Franklinford, VIC, Australia
A modern home of open spaces and limitless exposure to natural light.
This new home sits peacefully in an open field, and is an off off-the-grid sustainable house captures the views without compromising on environmental performance.
Located at Franklinford in Victoria’s Central Highlands, the four-bedroom home is shared between two families, providing a gathering place for the extended family and a place to relax and relish the joys of rural life.
Taking its cues from agricultural buildings in the surrounding farmland, this modular home is predominantly clad in Colorbond with accents of Vitrabond.
Yet upon approach it’s the radially sawn timber board & batten clad form that commands attention. This beautifully textured façade conceals the calm rural retreat, with the long form providing a sense of enclosure and privacy.
Internally, a light material palette makes for a crisp and spacious home. Rooms are washed in white, a marble-effect Caesarstone benchtop is selected, and white laminate joinery is used throughout. These elements create a beautiful contrast against the dark oak timber floors.
The large living wing, separated from the private bedroom wing, is the focal point of the home. Living and entertaining spills outdoors thanks to expansive floor-to-ceiling glazing opening up to a north-facing, sun-drenched deck.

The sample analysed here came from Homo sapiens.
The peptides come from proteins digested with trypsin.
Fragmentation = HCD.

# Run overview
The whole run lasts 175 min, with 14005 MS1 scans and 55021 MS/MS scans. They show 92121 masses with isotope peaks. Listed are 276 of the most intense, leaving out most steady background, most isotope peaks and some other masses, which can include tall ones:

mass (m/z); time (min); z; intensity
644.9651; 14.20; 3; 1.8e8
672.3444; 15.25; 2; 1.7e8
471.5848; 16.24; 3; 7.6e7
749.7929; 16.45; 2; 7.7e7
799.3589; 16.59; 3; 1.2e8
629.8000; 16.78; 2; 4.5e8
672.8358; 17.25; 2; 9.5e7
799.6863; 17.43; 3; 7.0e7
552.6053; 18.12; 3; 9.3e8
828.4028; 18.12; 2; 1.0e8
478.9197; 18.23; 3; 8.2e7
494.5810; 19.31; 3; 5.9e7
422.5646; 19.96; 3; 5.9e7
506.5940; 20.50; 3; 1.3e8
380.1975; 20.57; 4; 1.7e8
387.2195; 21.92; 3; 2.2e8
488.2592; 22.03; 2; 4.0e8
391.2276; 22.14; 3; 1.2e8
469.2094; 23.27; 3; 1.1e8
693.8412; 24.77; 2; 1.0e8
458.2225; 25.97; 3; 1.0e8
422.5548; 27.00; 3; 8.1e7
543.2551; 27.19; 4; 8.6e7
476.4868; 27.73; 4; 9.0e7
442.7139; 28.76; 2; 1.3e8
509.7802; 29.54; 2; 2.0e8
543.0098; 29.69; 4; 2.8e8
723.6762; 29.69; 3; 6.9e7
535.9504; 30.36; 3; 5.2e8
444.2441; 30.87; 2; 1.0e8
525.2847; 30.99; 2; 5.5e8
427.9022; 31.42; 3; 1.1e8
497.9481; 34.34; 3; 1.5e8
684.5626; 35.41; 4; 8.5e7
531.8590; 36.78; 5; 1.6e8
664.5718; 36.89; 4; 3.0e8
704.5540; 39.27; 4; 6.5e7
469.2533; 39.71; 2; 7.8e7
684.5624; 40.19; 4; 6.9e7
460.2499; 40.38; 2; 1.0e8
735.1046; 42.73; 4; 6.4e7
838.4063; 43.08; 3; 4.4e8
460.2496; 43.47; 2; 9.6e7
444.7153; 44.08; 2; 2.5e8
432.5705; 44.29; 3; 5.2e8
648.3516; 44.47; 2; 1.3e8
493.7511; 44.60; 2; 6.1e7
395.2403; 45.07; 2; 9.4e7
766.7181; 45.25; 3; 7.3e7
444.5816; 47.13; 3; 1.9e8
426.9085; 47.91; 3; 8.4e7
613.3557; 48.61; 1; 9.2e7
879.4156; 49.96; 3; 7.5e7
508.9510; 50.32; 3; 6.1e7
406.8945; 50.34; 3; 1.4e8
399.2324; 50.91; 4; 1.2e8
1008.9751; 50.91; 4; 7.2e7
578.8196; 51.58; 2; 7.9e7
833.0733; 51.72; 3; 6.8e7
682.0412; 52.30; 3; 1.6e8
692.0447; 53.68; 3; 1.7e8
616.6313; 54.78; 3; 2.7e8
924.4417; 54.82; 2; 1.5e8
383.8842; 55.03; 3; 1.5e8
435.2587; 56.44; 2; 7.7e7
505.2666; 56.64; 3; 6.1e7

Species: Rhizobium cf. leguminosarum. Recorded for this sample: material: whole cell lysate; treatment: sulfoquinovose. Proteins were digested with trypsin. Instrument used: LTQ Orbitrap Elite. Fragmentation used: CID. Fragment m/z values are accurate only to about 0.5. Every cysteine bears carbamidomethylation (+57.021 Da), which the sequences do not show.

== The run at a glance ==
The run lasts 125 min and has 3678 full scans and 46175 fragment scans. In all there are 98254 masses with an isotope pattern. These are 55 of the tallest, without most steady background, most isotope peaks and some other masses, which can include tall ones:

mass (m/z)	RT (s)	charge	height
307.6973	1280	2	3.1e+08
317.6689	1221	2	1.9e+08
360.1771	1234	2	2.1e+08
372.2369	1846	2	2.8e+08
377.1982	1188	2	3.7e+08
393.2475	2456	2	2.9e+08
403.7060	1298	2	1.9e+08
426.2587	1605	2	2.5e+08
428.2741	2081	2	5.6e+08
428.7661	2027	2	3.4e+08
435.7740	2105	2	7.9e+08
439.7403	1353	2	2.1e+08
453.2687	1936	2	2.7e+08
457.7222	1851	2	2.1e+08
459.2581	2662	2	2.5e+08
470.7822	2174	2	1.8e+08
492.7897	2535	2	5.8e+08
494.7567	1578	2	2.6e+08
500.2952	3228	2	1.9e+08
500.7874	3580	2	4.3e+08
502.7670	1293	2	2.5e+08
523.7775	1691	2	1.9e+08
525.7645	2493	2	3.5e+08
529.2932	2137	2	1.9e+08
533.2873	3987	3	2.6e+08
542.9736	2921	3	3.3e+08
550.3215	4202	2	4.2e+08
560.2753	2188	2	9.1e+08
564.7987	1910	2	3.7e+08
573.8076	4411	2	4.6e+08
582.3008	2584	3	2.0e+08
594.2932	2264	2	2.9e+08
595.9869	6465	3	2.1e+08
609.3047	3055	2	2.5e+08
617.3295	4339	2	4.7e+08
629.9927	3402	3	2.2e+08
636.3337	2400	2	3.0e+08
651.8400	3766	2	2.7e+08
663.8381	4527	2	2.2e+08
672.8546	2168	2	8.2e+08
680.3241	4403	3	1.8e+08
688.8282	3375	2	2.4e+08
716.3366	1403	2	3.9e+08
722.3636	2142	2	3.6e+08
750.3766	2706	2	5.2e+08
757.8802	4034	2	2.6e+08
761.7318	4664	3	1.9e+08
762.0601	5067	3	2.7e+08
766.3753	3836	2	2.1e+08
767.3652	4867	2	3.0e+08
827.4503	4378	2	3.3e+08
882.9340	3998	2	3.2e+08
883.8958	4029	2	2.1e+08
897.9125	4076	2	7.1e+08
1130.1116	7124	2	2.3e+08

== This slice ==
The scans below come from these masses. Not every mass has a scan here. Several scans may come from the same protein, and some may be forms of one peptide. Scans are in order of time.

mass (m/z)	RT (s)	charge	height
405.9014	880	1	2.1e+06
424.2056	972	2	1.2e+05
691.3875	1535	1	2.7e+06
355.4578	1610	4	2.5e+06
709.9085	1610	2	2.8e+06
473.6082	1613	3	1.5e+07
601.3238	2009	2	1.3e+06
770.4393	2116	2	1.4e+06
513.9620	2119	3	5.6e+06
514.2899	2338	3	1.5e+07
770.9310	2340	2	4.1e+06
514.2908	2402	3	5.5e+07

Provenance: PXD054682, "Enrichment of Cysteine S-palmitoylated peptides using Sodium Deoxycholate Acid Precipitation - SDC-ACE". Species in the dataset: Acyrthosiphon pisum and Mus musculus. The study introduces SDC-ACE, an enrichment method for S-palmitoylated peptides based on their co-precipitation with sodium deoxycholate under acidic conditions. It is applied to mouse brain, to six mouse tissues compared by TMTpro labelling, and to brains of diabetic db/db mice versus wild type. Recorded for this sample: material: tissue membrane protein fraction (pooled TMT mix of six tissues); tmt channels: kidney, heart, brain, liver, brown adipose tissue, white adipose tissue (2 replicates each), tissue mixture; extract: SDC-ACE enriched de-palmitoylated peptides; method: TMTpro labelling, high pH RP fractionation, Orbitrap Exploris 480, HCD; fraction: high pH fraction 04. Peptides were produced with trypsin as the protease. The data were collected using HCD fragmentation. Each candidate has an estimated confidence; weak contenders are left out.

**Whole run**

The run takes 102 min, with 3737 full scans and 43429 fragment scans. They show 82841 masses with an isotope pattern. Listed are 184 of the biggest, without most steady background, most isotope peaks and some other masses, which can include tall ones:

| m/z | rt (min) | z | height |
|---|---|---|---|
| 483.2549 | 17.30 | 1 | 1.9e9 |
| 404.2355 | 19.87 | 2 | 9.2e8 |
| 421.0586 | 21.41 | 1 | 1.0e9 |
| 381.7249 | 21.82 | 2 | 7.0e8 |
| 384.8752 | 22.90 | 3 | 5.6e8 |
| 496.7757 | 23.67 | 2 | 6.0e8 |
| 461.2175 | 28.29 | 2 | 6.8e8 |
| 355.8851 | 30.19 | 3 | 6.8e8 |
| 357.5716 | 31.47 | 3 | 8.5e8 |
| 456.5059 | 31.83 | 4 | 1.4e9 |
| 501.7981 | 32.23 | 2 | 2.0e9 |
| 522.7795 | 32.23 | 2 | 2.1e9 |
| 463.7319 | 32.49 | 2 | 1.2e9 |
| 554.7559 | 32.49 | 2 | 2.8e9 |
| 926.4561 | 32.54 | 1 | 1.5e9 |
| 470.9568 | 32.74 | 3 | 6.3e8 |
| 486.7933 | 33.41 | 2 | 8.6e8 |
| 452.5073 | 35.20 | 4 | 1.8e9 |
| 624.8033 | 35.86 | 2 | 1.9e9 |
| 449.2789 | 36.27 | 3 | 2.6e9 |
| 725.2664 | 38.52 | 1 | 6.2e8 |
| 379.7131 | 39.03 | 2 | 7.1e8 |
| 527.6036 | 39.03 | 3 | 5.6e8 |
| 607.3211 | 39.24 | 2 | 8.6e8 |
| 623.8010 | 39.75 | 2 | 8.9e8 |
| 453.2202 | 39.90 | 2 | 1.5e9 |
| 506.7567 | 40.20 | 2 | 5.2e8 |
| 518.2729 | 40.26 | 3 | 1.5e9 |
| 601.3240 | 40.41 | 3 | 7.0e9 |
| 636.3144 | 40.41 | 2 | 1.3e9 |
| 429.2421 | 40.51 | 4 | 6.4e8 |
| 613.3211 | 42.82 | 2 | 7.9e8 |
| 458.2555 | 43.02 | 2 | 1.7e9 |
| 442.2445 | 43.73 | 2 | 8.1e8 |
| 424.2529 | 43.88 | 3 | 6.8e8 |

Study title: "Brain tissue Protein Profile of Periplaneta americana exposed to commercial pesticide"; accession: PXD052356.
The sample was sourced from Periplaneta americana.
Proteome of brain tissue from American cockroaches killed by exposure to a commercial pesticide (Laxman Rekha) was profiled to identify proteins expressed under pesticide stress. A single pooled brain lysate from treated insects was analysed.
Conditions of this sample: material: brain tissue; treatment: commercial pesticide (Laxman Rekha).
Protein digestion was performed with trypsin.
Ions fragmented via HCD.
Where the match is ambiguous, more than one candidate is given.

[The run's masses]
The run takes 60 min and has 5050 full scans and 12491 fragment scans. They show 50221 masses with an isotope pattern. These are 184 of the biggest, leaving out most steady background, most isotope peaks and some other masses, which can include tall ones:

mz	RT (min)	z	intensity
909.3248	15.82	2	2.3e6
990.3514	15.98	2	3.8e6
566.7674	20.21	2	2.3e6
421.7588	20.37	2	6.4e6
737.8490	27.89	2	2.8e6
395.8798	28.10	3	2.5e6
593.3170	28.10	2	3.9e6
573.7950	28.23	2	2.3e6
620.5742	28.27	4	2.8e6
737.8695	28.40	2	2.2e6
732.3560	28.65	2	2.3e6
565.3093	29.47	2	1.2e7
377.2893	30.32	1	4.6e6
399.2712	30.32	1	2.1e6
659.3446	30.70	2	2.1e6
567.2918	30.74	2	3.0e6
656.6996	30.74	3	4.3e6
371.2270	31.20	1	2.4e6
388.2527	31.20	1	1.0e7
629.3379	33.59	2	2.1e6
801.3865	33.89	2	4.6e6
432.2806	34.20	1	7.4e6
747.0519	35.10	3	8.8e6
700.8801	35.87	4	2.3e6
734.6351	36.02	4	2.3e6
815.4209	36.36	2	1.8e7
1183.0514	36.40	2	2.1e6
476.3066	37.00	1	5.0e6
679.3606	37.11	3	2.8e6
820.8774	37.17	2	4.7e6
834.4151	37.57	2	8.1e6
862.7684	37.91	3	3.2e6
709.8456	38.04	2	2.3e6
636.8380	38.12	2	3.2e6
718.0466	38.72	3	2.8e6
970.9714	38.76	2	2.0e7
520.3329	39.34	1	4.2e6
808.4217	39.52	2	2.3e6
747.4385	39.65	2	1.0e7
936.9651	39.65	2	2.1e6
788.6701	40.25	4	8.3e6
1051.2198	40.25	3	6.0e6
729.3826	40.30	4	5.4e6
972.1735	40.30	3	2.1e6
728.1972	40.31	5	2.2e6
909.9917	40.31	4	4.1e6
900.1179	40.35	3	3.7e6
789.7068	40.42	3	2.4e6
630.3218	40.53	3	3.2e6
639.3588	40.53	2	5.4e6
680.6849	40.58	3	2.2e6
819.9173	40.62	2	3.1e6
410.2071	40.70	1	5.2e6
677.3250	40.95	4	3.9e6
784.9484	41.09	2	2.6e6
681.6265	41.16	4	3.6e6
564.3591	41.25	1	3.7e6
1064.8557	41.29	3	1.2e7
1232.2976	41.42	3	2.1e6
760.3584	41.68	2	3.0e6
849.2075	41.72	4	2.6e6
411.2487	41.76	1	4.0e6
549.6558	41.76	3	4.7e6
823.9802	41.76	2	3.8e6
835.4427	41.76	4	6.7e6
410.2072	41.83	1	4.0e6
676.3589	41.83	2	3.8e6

Views of the surrounding paddocks and creek are captured the moment you walk in the front door. The window itself becomes an ideal space to put your feet up and relax. Being a rural property, a mudroom laundry with external access was a must –a seat was even included in the joinery brief so that you can take off your dirty boots before heading indoors.
The house is completely off-grid with all services systems designed to not compromise on the clients’ lifestyle. A nearby shed hosts the solar panel and storage system and a large 80,000L water tank is in use.
Like all Modscape modular homes, Structural Insulated Panels (SIPs) have been incorporated to create a highly-insulated shell.
The house has been oriented to capture the sunlight in winter, particularly in the large living area where the families spend the majority of their time. Carefully considered eaves together with thermally broken, low-e double-glazed windows which minimises solar heat gain in summer.
Photography by John Madden.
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